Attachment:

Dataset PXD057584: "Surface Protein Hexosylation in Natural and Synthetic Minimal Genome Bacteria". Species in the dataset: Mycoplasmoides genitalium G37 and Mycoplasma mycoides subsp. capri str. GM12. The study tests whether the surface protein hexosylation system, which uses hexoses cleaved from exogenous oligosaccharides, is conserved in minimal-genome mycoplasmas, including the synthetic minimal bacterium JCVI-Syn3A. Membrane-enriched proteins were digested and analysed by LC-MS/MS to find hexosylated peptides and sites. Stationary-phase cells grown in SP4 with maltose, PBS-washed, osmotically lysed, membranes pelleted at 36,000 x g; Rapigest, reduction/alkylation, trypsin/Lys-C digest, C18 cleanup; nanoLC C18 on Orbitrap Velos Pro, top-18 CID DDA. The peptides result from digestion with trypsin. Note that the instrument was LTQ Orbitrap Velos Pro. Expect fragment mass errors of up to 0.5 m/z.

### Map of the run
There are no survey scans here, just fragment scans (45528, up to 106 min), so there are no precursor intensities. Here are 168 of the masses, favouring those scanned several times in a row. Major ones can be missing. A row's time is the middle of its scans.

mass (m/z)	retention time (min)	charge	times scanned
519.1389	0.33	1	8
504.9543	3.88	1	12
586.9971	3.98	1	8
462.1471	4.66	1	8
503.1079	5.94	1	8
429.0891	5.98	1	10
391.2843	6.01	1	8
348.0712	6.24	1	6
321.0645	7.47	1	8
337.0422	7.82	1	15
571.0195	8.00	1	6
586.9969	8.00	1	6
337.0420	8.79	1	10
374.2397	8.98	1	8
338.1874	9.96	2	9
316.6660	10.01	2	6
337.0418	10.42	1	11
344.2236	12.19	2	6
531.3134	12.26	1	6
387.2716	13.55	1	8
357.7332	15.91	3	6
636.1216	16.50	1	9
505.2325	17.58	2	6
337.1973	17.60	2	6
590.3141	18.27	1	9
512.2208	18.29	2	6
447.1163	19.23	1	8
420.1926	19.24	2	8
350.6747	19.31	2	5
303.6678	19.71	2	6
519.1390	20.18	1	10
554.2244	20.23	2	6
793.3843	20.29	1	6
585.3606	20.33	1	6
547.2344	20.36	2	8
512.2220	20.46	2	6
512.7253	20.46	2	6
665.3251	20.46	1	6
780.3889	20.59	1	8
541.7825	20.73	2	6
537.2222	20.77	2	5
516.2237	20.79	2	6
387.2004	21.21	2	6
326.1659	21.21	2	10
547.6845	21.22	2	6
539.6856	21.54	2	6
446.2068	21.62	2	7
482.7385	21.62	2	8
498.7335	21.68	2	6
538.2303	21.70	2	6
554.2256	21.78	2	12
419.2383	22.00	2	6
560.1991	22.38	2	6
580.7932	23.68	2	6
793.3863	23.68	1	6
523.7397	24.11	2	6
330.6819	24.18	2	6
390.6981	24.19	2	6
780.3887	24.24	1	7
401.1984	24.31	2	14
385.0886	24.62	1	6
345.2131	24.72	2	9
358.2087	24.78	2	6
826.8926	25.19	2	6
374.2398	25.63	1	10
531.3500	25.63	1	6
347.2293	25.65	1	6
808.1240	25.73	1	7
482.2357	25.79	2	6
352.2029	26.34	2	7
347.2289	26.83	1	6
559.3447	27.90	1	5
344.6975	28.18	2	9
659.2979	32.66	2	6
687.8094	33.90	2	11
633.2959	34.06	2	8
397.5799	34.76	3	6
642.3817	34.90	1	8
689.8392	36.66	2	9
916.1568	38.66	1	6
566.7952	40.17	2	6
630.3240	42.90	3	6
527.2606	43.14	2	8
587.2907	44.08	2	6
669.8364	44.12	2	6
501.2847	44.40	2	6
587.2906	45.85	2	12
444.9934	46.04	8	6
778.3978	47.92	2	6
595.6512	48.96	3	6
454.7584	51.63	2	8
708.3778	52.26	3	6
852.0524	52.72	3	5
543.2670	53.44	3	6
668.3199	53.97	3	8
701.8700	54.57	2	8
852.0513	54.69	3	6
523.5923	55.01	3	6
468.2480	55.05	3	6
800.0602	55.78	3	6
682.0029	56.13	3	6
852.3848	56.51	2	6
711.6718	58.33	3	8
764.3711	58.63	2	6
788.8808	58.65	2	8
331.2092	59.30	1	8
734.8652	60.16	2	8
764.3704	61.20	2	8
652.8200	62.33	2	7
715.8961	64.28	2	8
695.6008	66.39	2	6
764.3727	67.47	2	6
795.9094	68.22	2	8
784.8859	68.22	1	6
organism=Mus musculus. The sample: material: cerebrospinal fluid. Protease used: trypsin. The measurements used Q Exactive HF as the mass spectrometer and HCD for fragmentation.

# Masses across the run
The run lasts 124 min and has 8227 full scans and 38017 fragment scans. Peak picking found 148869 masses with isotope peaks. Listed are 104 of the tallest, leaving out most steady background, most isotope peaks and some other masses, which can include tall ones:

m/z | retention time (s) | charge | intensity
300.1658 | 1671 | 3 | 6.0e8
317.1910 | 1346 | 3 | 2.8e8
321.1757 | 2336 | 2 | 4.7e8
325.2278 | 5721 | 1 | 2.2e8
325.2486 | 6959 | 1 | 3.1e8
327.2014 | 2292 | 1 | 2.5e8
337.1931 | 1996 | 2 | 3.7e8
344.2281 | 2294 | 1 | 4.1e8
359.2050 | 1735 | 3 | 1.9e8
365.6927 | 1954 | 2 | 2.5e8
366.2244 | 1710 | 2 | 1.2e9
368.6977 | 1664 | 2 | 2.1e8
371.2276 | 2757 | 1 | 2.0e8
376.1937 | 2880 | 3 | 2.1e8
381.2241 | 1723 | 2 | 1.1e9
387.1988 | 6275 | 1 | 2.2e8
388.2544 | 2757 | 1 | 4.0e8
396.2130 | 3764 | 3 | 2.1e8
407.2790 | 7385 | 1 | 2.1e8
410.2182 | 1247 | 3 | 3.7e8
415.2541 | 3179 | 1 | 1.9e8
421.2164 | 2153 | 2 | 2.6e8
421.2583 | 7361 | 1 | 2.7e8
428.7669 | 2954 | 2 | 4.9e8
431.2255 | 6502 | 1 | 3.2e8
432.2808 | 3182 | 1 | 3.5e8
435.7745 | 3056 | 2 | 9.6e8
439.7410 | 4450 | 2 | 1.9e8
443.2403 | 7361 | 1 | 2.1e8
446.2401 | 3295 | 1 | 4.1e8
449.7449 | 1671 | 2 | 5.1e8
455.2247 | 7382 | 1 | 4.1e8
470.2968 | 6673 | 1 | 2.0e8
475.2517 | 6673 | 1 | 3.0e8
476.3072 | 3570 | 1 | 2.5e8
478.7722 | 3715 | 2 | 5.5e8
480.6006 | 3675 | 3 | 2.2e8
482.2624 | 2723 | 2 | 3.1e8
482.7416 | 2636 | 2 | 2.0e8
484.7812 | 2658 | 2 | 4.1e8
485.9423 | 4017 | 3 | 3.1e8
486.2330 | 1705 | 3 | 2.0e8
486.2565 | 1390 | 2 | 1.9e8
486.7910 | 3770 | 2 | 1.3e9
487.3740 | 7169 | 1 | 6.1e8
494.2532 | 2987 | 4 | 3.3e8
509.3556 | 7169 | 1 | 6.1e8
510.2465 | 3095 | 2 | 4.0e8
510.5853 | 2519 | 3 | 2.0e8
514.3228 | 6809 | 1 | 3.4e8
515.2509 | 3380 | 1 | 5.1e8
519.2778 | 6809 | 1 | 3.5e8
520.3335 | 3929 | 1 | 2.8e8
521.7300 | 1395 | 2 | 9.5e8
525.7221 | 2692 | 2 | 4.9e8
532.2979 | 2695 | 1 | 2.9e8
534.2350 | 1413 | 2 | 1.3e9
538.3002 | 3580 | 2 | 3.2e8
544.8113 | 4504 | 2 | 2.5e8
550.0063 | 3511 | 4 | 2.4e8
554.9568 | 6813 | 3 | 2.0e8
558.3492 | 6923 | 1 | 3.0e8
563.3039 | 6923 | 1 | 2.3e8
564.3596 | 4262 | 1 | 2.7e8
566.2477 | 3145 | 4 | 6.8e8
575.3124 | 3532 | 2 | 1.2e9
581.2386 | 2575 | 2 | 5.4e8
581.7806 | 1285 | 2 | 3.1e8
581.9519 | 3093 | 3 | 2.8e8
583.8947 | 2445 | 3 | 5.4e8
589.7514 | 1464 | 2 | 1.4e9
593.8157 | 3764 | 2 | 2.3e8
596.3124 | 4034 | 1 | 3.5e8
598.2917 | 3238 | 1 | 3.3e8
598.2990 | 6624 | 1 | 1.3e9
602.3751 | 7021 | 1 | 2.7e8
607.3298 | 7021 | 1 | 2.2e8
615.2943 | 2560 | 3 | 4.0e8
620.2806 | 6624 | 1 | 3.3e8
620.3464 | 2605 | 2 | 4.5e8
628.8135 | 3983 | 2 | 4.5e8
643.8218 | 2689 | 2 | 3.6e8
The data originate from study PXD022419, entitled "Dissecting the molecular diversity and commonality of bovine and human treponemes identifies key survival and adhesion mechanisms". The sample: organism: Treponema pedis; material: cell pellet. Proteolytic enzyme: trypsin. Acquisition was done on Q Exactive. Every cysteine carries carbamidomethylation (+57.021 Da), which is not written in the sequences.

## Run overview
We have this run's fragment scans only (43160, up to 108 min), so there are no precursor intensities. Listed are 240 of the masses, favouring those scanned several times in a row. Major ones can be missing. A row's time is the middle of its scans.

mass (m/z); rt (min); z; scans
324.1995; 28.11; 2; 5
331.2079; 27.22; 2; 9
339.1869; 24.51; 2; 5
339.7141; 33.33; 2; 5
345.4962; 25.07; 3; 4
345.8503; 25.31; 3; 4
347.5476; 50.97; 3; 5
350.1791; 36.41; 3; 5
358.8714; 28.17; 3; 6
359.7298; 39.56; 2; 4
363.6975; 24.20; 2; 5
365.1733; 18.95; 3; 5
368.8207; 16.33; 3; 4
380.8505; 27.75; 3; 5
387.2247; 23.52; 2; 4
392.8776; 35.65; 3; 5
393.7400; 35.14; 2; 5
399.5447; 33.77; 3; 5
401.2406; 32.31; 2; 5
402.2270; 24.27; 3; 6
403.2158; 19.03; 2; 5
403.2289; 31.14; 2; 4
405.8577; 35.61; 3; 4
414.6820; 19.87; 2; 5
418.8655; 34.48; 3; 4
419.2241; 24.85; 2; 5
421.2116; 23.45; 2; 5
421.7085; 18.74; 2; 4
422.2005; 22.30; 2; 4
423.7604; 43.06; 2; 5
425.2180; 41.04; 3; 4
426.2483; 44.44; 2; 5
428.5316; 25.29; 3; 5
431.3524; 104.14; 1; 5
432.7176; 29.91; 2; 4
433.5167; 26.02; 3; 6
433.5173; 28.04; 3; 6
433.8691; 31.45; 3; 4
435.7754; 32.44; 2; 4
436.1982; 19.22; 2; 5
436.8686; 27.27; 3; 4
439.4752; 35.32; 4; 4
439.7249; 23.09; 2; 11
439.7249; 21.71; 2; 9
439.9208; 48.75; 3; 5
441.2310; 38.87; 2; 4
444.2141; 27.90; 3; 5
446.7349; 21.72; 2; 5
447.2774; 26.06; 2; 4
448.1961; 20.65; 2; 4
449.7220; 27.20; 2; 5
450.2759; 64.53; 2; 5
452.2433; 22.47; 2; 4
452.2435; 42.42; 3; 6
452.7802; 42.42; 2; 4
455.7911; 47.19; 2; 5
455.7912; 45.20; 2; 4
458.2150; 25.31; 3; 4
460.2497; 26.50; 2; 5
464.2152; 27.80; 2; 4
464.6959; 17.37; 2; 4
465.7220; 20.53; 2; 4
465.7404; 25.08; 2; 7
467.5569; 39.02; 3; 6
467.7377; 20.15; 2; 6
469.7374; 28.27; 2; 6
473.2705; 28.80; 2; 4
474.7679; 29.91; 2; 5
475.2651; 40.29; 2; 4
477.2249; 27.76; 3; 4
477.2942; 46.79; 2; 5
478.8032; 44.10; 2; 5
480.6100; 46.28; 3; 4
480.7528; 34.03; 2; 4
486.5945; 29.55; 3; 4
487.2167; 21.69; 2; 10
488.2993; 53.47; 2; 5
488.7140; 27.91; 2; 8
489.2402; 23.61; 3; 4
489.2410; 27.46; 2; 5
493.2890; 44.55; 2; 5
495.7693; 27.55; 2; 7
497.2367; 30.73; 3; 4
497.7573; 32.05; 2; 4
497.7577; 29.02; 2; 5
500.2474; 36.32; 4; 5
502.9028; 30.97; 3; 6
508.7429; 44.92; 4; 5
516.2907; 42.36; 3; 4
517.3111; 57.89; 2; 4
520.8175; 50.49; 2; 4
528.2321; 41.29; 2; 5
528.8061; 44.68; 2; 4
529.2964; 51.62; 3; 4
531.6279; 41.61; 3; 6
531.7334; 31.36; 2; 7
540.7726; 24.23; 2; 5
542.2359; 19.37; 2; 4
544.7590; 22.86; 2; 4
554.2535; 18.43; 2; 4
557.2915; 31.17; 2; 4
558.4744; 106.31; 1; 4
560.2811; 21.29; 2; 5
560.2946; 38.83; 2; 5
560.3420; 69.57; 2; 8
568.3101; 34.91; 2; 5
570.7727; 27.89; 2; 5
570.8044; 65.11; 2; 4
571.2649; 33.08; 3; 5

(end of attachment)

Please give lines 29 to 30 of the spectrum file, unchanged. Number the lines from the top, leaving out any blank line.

590.3141	18.27	1	9
512.2208	18.29	2	6